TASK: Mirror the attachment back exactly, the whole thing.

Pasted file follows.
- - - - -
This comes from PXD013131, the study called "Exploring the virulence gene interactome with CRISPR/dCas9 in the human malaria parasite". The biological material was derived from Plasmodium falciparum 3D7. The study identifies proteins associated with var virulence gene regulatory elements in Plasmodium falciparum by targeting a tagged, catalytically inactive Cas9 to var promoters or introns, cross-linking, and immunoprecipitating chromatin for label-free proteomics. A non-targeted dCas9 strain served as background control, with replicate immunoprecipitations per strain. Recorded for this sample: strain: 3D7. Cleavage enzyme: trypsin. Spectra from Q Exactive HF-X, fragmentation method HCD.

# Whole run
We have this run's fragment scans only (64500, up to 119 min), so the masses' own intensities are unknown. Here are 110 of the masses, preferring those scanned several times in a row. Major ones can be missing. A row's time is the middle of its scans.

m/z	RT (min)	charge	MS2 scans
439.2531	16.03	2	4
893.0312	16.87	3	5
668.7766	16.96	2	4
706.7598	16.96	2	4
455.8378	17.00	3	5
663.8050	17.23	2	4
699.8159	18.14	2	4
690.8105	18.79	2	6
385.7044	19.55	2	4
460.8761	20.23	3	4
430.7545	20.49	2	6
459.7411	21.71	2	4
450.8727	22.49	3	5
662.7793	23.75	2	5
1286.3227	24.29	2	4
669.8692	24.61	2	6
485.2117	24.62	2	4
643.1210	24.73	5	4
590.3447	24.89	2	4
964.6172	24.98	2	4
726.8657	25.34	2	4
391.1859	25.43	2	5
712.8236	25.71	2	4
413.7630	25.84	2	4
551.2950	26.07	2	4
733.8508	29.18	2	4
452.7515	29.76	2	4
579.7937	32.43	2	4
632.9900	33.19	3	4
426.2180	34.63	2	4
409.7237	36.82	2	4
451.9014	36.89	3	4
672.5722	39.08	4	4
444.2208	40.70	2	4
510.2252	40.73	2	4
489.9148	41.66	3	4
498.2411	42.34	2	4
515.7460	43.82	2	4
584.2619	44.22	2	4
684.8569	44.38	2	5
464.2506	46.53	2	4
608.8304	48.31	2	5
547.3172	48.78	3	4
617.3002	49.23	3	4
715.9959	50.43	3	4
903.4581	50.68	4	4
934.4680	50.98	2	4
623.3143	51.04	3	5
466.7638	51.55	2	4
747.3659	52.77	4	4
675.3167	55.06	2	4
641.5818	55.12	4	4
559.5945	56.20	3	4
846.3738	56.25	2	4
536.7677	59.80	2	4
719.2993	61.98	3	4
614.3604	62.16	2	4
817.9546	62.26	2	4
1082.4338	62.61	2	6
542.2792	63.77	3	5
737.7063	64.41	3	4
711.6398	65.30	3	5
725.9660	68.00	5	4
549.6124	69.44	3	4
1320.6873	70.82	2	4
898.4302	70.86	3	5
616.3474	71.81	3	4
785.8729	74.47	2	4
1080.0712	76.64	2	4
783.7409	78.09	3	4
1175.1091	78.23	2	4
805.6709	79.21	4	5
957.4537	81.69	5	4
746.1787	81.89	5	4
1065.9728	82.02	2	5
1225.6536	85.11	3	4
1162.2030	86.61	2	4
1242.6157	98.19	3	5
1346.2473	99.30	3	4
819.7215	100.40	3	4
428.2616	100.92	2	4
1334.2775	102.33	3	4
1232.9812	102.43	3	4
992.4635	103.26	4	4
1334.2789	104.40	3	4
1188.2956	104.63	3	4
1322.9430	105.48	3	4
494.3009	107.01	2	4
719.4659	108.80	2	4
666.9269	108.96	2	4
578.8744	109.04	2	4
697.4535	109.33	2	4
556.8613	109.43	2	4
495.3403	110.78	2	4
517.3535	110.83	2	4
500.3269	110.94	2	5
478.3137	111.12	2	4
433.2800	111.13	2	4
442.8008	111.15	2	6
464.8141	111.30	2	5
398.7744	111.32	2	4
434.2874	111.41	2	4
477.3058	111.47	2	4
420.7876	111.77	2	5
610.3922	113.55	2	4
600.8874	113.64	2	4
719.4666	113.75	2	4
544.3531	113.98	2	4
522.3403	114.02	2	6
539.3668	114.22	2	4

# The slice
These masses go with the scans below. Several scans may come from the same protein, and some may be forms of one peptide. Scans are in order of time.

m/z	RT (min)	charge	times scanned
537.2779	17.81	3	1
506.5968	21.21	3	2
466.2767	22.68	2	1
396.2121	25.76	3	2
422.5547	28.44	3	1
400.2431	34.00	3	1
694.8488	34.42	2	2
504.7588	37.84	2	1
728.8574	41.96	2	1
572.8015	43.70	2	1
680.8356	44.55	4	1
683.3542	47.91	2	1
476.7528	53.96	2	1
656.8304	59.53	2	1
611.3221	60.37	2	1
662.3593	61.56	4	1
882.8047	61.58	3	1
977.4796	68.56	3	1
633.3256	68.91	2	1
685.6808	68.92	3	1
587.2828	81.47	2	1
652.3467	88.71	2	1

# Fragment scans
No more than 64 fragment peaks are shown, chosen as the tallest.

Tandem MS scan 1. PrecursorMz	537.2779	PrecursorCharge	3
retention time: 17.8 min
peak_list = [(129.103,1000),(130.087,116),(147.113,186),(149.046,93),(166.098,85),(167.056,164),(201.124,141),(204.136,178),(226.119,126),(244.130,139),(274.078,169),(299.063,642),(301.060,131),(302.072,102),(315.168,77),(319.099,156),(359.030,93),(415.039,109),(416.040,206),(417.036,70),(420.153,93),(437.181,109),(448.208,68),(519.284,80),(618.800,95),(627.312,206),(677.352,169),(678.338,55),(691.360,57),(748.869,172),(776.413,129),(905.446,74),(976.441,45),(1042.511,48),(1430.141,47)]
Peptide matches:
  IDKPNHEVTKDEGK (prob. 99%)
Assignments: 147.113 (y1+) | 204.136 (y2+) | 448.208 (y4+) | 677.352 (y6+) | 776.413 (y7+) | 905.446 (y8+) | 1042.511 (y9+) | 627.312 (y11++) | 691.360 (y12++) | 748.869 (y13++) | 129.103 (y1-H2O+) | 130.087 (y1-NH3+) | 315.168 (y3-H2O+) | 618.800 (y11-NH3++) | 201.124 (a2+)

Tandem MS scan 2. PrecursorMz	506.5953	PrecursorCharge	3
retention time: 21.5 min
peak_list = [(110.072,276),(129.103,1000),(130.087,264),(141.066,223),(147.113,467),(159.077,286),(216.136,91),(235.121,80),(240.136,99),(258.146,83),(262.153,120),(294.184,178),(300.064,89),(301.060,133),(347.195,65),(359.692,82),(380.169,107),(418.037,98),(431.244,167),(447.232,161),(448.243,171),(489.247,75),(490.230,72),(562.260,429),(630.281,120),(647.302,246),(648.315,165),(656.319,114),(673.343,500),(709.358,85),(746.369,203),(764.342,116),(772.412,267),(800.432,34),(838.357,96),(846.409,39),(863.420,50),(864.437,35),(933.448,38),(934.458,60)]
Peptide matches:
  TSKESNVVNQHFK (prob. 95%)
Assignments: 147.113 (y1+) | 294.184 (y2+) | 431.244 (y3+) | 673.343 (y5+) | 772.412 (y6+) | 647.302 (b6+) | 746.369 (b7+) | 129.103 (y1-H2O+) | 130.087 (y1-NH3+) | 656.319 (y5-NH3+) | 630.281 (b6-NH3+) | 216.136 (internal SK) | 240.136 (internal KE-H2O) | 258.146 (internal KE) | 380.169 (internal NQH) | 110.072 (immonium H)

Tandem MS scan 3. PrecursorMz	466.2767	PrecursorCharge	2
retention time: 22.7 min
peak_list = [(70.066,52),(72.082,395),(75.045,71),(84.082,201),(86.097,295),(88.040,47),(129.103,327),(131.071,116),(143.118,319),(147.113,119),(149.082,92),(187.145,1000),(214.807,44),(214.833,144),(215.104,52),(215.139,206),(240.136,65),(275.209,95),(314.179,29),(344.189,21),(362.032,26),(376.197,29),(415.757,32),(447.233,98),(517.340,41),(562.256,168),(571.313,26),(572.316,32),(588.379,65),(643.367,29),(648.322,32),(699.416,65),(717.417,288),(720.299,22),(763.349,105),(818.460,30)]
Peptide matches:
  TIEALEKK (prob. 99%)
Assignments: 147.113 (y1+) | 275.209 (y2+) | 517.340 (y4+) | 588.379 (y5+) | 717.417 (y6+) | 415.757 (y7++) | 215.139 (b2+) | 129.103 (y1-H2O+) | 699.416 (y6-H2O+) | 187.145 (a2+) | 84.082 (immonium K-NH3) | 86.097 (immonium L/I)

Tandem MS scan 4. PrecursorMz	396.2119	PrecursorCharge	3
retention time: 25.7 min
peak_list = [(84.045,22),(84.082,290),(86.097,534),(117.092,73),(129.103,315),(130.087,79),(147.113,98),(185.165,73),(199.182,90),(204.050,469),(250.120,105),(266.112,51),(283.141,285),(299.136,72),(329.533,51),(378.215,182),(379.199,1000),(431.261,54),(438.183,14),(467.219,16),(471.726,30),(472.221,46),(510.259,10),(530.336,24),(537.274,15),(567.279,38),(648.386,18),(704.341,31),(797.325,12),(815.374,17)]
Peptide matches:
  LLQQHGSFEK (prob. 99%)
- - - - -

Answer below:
This comes from PXD013131, the study called "Exploring the virulence gene interactome with CRISPR/dCas9 in the human malaria parasite". The biological material was derived from Plasmodium falciparum 3D7. The study identifies proteins associated with var virulence gene regulatory elements in Plasmodium falciparum by targeting a tagged, catalytically inactive Cas9 to var promoters or introns, cross-linking, and immunoprecipitating chromatin for label-free proteomics. A non-targeted dCas9 strain served as background control, with replicate immunoprecipitations per strain. Recorded for this sample: strain: 3D7. Cleavage enzyme: trypsin. Spectra from Q Exactive HF-X, fragmentation method HCD.

# Whole run
We have this run's fragment scans only (64500, up to 119 min), so the masses' own intensities are unknown. Here are 110 of the masses, preferring those scanned several times in a row. Major ones can be missing. A row's time is the middle of its scans.

m/z	RT (min)	charge	MS2 scans
439.2531	16.03	2	4
893.0312	16.87	3	5
668.7766	16.96	2	4
706.7598	16.96	2	4
455.8378	17.00	3	5
663.8050	17.23	2	4
699.8159	18.14	2	4
690.8105	18.79	2	6
385.7044	19.55	2	4
460.8761	20.23	3	4
430.7545	20.49	2	6
459.7411	21.71	2	4
450.8727	22.49	3	5
662.7793	23.75	2	5
1286.3227	24.29	2	4
669.8692	24.61	2	6
485.2117	24.62	2	4
643.1210	24.73	5	4
590.3447	24.89	2	4
964.6172	24.98	2	4
726.8657	25.34	2	4
391.1859	25.43	2	5
712.8236	25.71	2	4
413.7630	25.84	2	4
551.2950	26.07	2	4
733.8508	29.18	2	4
452.7515	29.76	2	4
579.7937	32.43	2	4
632.9900	33.19	3	4
426.2180	34.63	2	4
409.7237	36.82	2	4
451.9014	36.89	3	4
672.5722	39.08	4	4
444.2208	40.70	2	4
510.2252	40.73	2	4
489.9148	41.66	3	4
498.2411	42.34	2	4
515.7460	43.82	2	4
584.2619	44.22	2	4
684.8569	44.38	2	5
464.2506	46.53	2	4
608.8304	48.31	2	5
547.3172	48.78	3	4
617.3002	49.23	3	4
715.9959	50.43	3	4
903.4581	50.68	4	4
934.4680	50.98	2	4
623.3143	51.04	3	5
466.7638	51.55	2	4
747.3659	52.77	4	4
675.3167	55.06	2	4
641.5818	55.12	4	4
559.5945	56.20	3	4
846.3738	56.25	2	4
536.7677	59.80	2	4
719.2993	61.98	3	4
614.3604	62.16	2	4
817.9546	62.26	2	4
1082.4338	62.61	2	6
542.2792	63.77	3	5
737.7063	64.41	3	4
711.6398	65.30	3	5
725.9660	68.00	5	4
549.6124	69.44	3	4
1320.6873	70.82	2	4
898.4302	70.86	3	5
616.3474	71.81	3	4
785.8729	74.47	2	4
1080.0712	76.64	2	4
783.7409	78.09	3	4
1175.1091	78.23	2	4
805.6709	79.21	4	5
957.4537	81.69	5	4
746.1787	81.89	5	4
1065.9728	82.02	2	5
1225.6536	85.11	3	4
1162.2030	86.61	2	4
1242.6157	98.19	3	5
1346.2473	99.30	3	4
819.7215	100.40	3	4
428.2616	100.92	2	4
1334.2775	102.33	3	4
1232.9812	102.43	3	4
992.4635	103.26	4	4
1334.2789	104.40	3	4
1188.2956	104.63	3	4
1322.9430	105.48	3	4
494.3009	107.01	2	4
719.4659	108.80	2	4
666.9269	108.96	2	4
578.8744	109.04	2	4
697.4535	109.33	2	4
556.8613	109.43	2	4
495.3403	110.78	2	4
517.3535	110.83	2	4
500.3269	110.94	2	5
478.3137	111.12	2	4
433.2800	111.13	2	4
442.8008	111.15	2	6
464.8141	111.30	2	5
398.7744	111.32	2	4
434.2874	111.41	2	4
477.3058	111.47	2	4
420.7876	111.77	2	5
610.3922	113.55	2	4
600.8874	113.64	2	4
719.4666	113.75	2	4
544.3531	113.98	2	4
522.3403	114.02	2	6
539.3668	114.22	2	4

# The slice
These masses go with the scans below. Several scans may come from the same protein, and some may be forms of one peptide. Scans are in order of time.

m/z	RT (min)	charge	times scanned
537.2779	17.81	3	1
506.5968	21.21	3	2
466.2767	22.68	2	1
396.2121	25.76	3	2
422.5547	28.44	3	1
400.2431	34.00	3	1
694.8488	34.42	2	2
504.7588	37.84	2	1
728.8574	41.96	2	1
572.8015	43.70	2	1
680.8356	44.55	4	1
683.3542	47.91	2	1
476.7528	53.96	2	1
656.8304	59.53	2	1
611.3221	60.37	2	1
662.3593	61.56	4	1
882.8047	61.58	3	1
977.4796	68.56	3	1
633.3256	68.91	2	1
685.6808	68.92	3	1
587.2828	81.47	2	1
652.3467	88.71	2	1

# Fragment scans
No more than 64 fragment peaks are shown, chosen as the tallest.

Tandem MS scan 1. PrecursorMz	537.2779	PrecursorCharge	3
retention time: 17.8 min
peak_list = [(129.103,1000),(130.087,116),(147.113,186),(149.046,93),(166.098,85),(167.056,164),(201.124,141),(204.136,178),(226.119,126),(244.130,139),(274.078,169),(299.063,642),(301.060,131),(302.072,102),(315.168,77),(319.099,156),(359.030,93),(415.039,109),(416.040,206),(417.036,70),(420.153,93),(437.181,109),(448.208,68),(519.284,80),(618.800,95),(627.312,206),(677.352,169),(678.338,55),(691.360,57),(748.869,172),(776.413,129),(905.446,74),(976.441,45),(1042.511,48),(1430.141,47)]
Peptide matches:
  IDKPNHEVTKDEGK (prob. 99%)
Assignments: 147.113 (y1+) | 204.136 (y2+) | 448.208 (y4+) | 677.352 (y6+) | 776.413 (y7+) | 905.446 (y8+) | 1042.511 (y9+) | 627.312 (y11++) | 691.360 (y12++) | 748.869 (y13++) | 129.103 (y1-H2O+) | 130.087 (y1-NH3+) | 315.168 (y3-H2O+) | 618.800 (y11-NH3++) | 201.124 (a2+)

Tandem MS scan 2. PrecursorMz	506.5953	PrecursorCharge	3
retention time: 21.5 min
peak_list = [(110.072,276),(129.103,1000),(130.087,264),(141.066,223),(147.113,467),(159.077,286),(216.136,91),(235.121,80),(240.136,99),(258.146,83),(262.153,120),(294.184,178),(300.064,89),(301.060,133),(347.195,65),(359.692,82),(380.169,107),(418.037,98),(431.244,167),(447.232,161),(448.243,171),(489.247,75),(490.230,72),(562.260,429),(630.281,120),(647.302,246),(648.315,165),(656.319,114),(673.343,500),(709.358,85),(746.369,203),(764.342,116),(772.412,267),(800.432,34),(838.357,96),(846.409,39),(863.420,50),(864.437,35),(933.448,38),(934.458,60)]
Peptide matches:
  TSKESNVVNQHFK (prob. 95%)
Assignments: 147.113 (y1+) | 294.184 (y2+) | 431.244 (y3+) | 673.343 (y5+) | 772.412 (y6+) | 647.302 (b6+) | 746.369 (b7+) | 129.103 (y1-H2O+) | 130.087 (y1-NH3+) | 656.319 (y5-NH3+) | 630.281 (b6-NH3+) | 216.136 (internal SK) | 240.136 (internal KE-H2O) | 258.146 (internal KE) | 380.169 (internal NQH) | 110.072 (immonium H)

Tandem MS scan 3. PrecursorMz	466.2767	PrecursorCharge	2
retention time: 22.7 min
peak_list = [(70.066,52),(72.082,395),(75.045,71),(84.082,201),(86.097,295),(88.040,47),(129.103,327),(131.071,116),(143.118,319),(147.113,119),(149.082,92),(187.145,1000),(214.807,44),(214.833,144),(215.104,52),(215.139,206),(240.136,65),(275.209,95),(314.179,29),(344.189,21),(362.032,26),(376.197,29),(415.757,32),(447.233,98),(517.340,41),(562.256,168),(571.313,26),(572.316,32),(588.379,65),(643.367,29),(648.322,32),(699.416,65),(717.417,288),(720.299,22),(763.349,105),(818.460,30)]
Peptide matches:
  TIEALEKK (prob. 99%)
Assignments: 147.113 (y1+) | 275.209 (y2+) | 517.340 (y4+) | 588.379 (y5+) | 717.417 (y6+) | 415.757 (y7++) | 215.139 (b2+) | 129.103 (y1-H2O+) | 699.416 (y6-H2O+) | 187.145 (a2+) | 84.082 (immonium K-NH3) | 86.097 (immonium L/I)

Tandem MS scan 4. PrecursorMz	396.2119	PrecursorCharge	3
retention time: 25.7 min
peak_list = [(84.045,22),(84.082,290),(86.097,534),(117.092,73),(129.103,315),(130.087,79),(147.113,98),(185.165,73),(199.182,90),(204.050,469),(250.120,105),(266.112,51),(283.141,285),(299.136,72),(329.533,51),(378.215,182),(379.199,1000),(431.261,54),(438.183,14),(467.219,16),(471.726,30),(472.221,46),(510.259,10),(530.336,24),(537.274,15),(567.279,38),(648.386,18),(704.341,31),(797.325,12),(815.374,17)]
Peptide matches:
  LLQQHGSFEK (prob. 99%)